St. Giles's Church is first mentioned in a confirmatory charter given by Hubert Walter, Bishop of Salisbury (1189–93), to the Abbot and convent of Reading. (fn. 24) The abbot was rector, and the church was served by a vicar. In 1291 it was the richest church in the town, being worth £10, (fn. 25) while St. Mary's was worth £8 and St. Lawrence's only £5. It paid a pension of £2 per annum to the Abbot of Reading. It held the same position in the reign of Henry VIII, being worth £14 17s., while St. Mary's was worth £11 4s. 3d. At the dissolution of Reading Abbey the rectory and advowson lapsed to the king. In 1545 he granted them to Sir Francis Englefield, (fn. 26) who granted the rectory impropriate to the vicar, Edward Yonge, and his successors, which arrangement was confirmed by Elizabeth. (fn. 27) The incumbent is thus, as at St. Mary's, at once vicar and rector. The advowson continued in the Crown, but Sir Edmund Ludlow is found appointing to the vicarage in 1616. (fn. 28) In 1855 the advowson was bought by the Bishop of Oxford. (fn. 29)
In St. Giles's Church at the time of the Reformation there was a confraternity of Jesus. (fn. 30) The Englefield chantry was dissolved in 1536 without the king's licence by one of the Englefield family. (fn. 31)
St. Lawrence's Church is first mentioned in a charter of Hubert Walter when Bishop of Salisbury, confirming the gift which Hugh Abbot of Reading had made of it to the hospital of St. John Baptist. (fn. 32) In the text of this charter it is called capella Sancti Laurentii. (fn. 33) It paid a pension of £5 per annum to the Abbot of Reading. (fn. 34) At the dissolution of the abbey the advowson became the property of the Crown. Charles I in 1640, probably through the good offices of Laud, who was born in the parish, granted it to St. John Baptist College, Oxford, (fn. 35) which held it until it was bought by the Bishop of Oxford in 1861. (fn. 36) The chapel of St. Edmund was founded in 1204 under a licence of Abbot Helyas by Laurence Burgeys alias Abyndus, bailiff of the town of Reading, who endowed it with a house (mansio) in New Street and became a hermit there. (fn. 37) It is mentioned in connexion with St. Lawrence's Church in 1272. (fn. 38) The people of Reading complained to Edward IV when he visited the town that this chapel 'at the west end of the towne of Seynt Edmund the Kynge and Martyr wherein lyeth the bonys of many cristen people' had been turned into a barn. It does not appear to have been restored. In 1545 the site was granted to William Grey, (fn. 39) and so passed to the Blagraves. On the site where it is believed to have stood some remains of an ancient barn were to be seen about the middle of the 18th century. A capella Sancti Spiritus is mentioned in 1272, apparently in connexion with St. Lawrence's Church. (fn. 40)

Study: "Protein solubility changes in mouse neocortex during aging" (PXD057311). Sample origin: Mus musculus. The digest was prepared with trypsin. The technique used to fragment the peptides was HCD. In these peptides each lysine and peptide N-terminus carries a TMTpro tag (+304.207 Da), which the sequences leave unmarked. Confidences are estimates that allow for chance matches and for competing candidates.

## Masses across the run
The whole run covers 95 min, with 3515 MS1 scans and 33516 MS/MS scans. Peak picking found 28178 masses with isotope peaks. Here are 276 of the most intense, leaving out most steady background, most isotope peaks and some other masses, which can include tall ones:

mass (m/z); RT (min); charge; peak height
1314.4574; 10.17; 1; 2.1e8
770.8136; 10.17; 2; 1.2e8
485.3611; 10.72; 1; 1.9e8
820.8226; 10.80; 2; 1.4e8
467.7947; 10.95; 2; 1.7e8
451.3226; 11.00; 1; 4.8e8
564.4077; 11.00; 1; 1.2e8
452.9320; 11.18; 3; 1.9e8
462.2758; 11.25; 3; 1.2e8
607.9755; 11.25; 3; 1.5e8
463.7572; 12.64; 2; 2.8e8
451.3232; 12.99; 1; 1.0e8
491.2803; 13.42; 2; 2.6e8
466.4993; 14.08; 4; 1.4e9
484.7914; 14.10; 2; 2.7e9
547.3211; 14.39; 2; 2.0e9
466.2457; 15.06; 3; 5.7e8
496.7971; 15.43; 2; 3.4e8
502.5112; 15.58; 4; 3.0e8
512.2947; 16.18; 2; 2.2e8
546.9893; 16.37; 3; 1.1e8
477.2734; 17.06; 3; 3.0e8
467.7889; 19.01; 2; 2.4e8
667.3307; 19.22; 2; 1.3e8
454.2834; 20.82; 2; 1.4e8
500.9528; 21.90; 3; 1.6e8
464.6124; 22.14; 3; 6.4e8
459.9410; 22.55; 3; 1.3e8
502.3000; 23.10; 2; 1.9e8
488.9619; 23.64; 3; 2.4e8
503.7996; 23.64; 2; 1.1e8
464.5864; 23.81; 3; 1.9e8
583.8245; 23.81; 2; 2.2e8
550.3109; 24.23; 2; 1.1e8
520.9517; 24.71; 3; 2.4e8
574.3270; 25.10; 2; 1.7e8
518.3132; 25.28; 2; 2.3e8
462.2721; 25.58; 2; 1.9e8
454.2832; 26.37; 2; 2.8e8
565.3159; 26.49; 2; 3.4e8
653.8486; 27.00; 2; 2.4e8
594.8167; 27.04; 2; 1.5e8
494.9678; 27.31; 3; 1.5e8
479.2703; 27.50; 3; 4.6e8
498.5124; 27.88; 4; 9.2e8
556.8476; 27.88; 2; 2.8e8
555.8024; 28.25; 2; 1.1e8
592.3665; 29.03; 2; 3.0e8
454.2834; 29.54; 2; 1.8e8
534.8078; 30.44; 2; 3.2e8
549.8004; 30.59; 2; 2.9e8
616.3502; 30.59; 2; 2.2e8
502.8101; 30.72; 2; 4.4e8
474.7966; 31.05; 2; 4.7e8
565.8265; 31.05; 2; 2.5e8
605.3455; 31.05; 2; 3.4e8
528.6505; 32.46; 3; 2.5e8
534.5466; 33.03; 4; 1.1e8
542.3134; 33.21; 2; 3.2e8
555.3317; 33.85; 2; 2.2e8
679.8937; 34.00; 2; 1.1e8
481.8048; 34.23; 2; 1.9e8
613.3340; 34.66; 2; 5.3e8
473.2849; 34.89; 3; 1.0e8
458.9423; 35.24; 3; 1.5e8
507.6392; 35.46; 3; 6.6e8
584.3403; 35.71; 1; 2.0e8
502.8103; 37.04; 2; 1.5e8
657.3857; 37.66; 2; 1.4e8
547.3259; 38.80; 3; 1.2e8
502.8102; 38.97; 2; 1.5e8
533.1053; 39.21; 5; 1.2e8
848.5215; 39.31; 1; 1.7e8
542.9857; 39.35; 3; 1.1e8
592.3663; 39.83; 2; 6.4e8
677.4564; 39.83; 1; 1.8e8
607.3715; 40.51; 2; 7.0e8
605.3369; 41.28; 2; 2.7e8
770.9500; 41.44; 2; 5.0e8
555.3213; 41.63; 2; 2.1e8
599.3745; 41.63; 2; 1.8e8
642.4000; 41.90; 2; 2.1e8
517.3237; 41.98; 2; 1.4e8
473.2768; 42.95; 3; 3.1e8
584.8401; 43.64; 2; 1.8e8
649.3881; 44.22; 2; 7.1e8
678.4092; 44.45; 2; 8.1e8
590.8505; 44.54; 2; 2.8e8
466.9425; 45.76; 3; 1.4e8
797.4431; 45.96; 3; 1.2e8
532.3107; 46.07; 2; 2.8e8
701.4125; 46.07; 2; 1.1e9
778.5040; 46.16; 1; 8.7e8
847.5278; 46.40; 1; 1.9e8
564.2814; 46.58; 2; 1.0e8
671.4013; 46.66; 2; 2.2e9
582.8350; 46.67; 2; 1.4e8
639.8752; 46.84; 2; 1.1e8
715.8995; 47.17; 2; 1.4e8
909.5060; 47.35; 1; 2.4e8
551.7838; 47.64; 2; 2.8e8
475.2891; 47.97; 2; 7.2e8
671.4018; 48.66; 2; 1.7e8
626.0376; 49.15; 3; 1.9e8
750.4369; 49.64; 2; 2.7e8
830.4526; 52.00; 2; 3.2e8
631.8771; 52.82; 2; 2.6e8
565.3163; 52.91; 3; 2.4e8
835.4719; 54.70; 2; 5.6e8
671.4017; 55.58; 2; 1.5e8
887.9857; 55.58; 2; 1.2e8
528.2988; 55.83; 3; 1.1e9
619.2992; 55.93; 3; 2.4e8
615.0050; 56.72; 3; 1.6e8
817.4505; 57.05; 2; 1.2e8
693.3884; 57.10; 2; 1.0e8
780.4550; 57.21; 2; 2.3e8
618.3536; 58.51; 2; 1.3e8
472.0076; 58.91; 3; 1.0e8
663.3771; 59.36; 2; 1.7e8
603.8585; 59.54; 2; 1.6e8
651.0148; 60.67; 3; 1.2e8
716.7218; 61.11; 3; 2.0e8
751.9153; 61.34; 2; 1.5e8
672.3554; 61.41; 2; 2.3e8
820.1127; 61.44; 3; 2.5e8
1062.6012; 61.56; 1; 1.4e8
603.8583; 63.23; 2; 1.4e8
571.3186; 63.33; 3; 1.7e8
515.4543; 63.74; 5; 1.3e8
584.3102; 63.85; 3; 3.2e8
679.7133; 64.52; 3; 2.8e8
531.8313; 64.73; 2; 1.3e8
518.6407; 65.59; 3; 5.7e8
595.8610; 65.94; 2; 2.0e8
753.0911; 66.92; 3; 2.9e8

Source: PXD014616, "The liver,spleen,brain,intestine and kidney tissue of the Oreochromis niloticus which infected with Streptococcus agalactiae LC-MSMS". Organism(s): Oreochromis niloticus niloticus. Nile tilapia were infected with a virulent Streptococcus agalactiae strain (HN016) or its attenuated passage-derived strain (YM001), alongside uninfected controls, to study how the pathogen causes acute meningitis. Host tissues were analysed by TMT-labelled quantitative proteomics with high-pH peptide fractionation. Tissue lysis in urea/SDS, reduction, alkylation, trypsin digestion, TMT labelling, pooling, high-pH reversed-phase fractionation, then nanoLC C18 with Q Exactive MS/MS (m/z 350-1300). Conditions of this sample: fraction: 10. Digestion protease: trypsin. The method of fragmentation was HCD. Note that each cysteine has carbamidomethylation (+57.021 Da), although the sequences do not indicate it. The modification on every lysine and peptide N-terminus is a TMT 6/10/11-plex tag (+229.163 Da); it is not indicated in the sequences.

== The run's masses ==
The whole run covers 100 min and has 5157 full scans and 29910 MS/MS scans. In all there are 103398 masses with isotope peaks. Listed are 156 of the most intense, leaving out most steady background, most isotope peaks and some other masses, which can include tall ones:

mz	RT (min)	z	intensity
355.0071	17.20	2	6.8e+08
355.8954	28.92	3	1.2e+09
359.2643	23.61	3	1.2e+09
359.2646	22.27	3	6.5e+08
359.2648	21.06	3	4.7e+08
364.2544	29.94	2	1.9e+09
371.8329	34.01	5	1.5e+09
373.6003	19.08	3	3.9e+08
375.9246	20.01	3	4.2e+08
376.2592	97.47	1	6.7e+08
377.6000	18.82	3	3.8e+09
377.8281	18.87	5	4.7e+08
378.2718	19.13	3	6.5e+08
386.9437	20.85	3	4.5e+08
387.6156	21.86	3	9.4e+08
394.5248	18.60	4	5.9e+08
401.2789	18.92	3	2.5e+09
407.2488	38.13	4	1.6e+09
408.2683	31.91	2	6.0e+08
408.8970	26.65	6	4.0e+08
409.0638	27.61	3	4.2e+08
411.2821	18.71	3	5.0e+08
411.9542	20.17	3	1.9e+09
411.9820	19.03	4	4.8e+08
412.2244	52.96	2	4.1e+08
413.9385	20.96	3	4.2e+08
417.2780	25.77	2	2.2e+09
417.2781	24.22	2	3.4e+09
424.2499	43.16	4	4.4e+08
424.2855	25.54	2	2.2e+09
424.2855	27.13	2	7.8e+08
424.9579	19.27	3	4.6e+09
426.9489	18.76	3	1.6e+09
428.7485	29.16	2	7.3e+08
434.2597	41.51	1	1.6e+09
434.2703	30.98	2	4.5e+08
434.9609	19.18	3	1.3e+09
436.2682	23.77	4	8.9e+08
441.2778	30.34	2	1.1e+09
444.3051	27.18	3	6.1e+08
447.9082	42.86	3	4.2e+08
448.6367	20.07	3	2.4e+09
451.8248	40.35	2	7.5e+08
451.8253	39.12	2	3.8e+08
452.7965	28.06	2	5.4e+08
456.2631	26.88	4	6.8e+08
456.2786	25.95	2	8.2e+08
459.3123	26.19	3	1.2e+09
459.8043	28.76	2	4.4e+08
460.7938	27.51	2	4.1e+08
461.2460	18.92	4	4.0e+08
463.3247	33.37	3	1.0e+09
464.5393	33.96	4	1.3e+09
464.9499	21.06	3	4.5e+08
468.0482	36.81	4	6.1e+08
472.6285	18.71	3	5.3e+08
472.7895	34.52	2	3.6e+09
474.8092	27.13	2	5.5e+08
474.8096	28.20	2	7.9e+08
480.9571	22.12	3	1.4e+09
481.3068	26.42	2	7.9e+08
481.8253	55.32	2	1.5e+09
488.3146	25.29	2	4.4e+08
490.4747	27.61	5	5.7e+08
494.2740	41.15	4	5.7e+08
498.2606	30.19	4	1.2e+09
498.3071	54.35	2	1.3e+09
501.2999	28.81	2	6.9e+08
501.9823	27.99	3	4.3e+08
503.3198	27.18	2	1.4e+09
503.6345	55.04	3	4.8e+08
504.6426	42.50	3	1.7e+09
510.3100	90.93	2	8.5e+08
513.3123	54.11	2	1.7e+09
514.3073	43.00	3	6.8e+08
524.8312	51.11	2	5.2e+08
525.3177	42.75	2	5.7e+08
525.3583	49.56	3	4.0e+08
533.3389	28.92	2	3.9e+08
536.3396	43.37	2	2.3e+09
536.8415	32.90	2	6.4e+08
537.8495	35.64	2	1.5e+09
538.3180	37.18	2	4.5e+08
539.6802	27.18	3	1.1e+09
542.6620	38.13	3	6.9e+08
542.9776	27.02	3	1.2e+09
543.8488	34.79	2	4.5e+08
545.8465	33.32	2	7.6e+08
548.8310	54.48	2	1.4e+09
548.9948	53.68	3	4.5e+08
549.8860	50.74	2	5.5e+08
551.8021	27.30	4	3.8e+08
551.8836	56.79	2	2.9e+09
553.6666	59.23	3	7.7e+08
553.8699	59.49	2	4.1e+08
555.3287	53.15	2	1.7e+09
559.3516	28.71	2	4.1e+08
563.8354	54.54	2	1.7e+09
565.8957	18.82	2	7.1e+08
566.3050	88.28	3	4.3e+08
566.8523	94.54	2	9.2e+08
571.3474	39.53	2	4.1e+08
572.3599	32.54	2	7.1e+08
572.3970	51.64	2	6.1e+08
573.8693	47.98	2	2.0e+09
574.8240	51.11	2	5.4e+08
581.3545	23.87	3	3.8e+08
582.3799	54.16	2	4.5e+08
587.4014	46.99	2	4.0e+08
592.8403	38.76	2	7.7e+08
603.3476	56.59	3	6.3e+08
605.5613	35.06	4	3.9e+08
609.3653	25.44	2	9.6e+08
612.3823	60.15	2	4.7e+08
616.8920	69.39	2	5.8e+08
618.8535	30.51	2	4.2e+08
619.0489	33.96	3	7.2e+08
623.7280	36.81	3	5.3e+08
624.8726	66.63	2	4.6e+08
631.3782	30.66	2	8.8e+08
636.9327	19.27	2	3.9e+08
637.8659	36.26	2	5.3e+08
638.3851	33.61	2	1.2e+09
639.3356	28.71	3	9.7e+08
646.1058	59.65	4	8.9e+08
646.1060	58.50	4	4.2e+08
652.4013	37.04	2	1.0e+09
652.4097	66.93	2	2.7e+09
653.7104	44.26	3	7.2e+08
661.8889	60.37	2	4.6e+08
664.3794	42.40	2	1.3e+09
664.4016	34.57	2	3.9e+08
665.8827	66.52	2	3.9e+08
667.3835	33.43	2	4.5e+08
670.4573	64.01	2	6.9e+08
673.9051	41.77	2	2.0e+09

The 'Mass of Jesus' in this church was apparently founded by Henry Kelsall, clothier, of Reading, who died in 1493. (fn. 41) Richard Cleche and John Baxster were among the first 'brethren of the Mass of Jesus.'The chantry was refounded under royal licence (1506), and was in existence at the Reformation, at which time there was also a stipendiary priest who was paid by the Haberdashers' Gild in London. (fn. 42)
The records of St. Lawrence's Church make mention of many altars besides the High Altar, those of our Lady, of St. Thomas, of St. George, of St. Nicholas, that of St. Blaise (mentioned in 1433), who was the patron saint of woolcombers, and whose altar was perhaps connected with a gild of woolcombers, Mr. Justice's altar founded 1520 and the Trinity altar. The 'lights of St. Catherine' in the chapel of St. John are mentioned in the 15th century. (fn. 43) There was a chantry, which may have been connected with one of these altars, to furnish a chaplain for which Thomas Carpenter (d. 1520) left a house in High Street, Reading, to the Mayor of Reading and the proctors or guardians of St. Lawrence's. (fn. 44)
Until the middle of the 16th century the parishioners of St. Lawrence were buried in a churchyard 'lying next unto the late Churche of the late Mon[astery] ther'; this ground (the right of burial in which was no doubt a survival of the days when the abbey church served the future parish of St. Lawrence) was taken from them, and in 1556 another ground next to the parish church was granted in lieu of it. (fn. 45)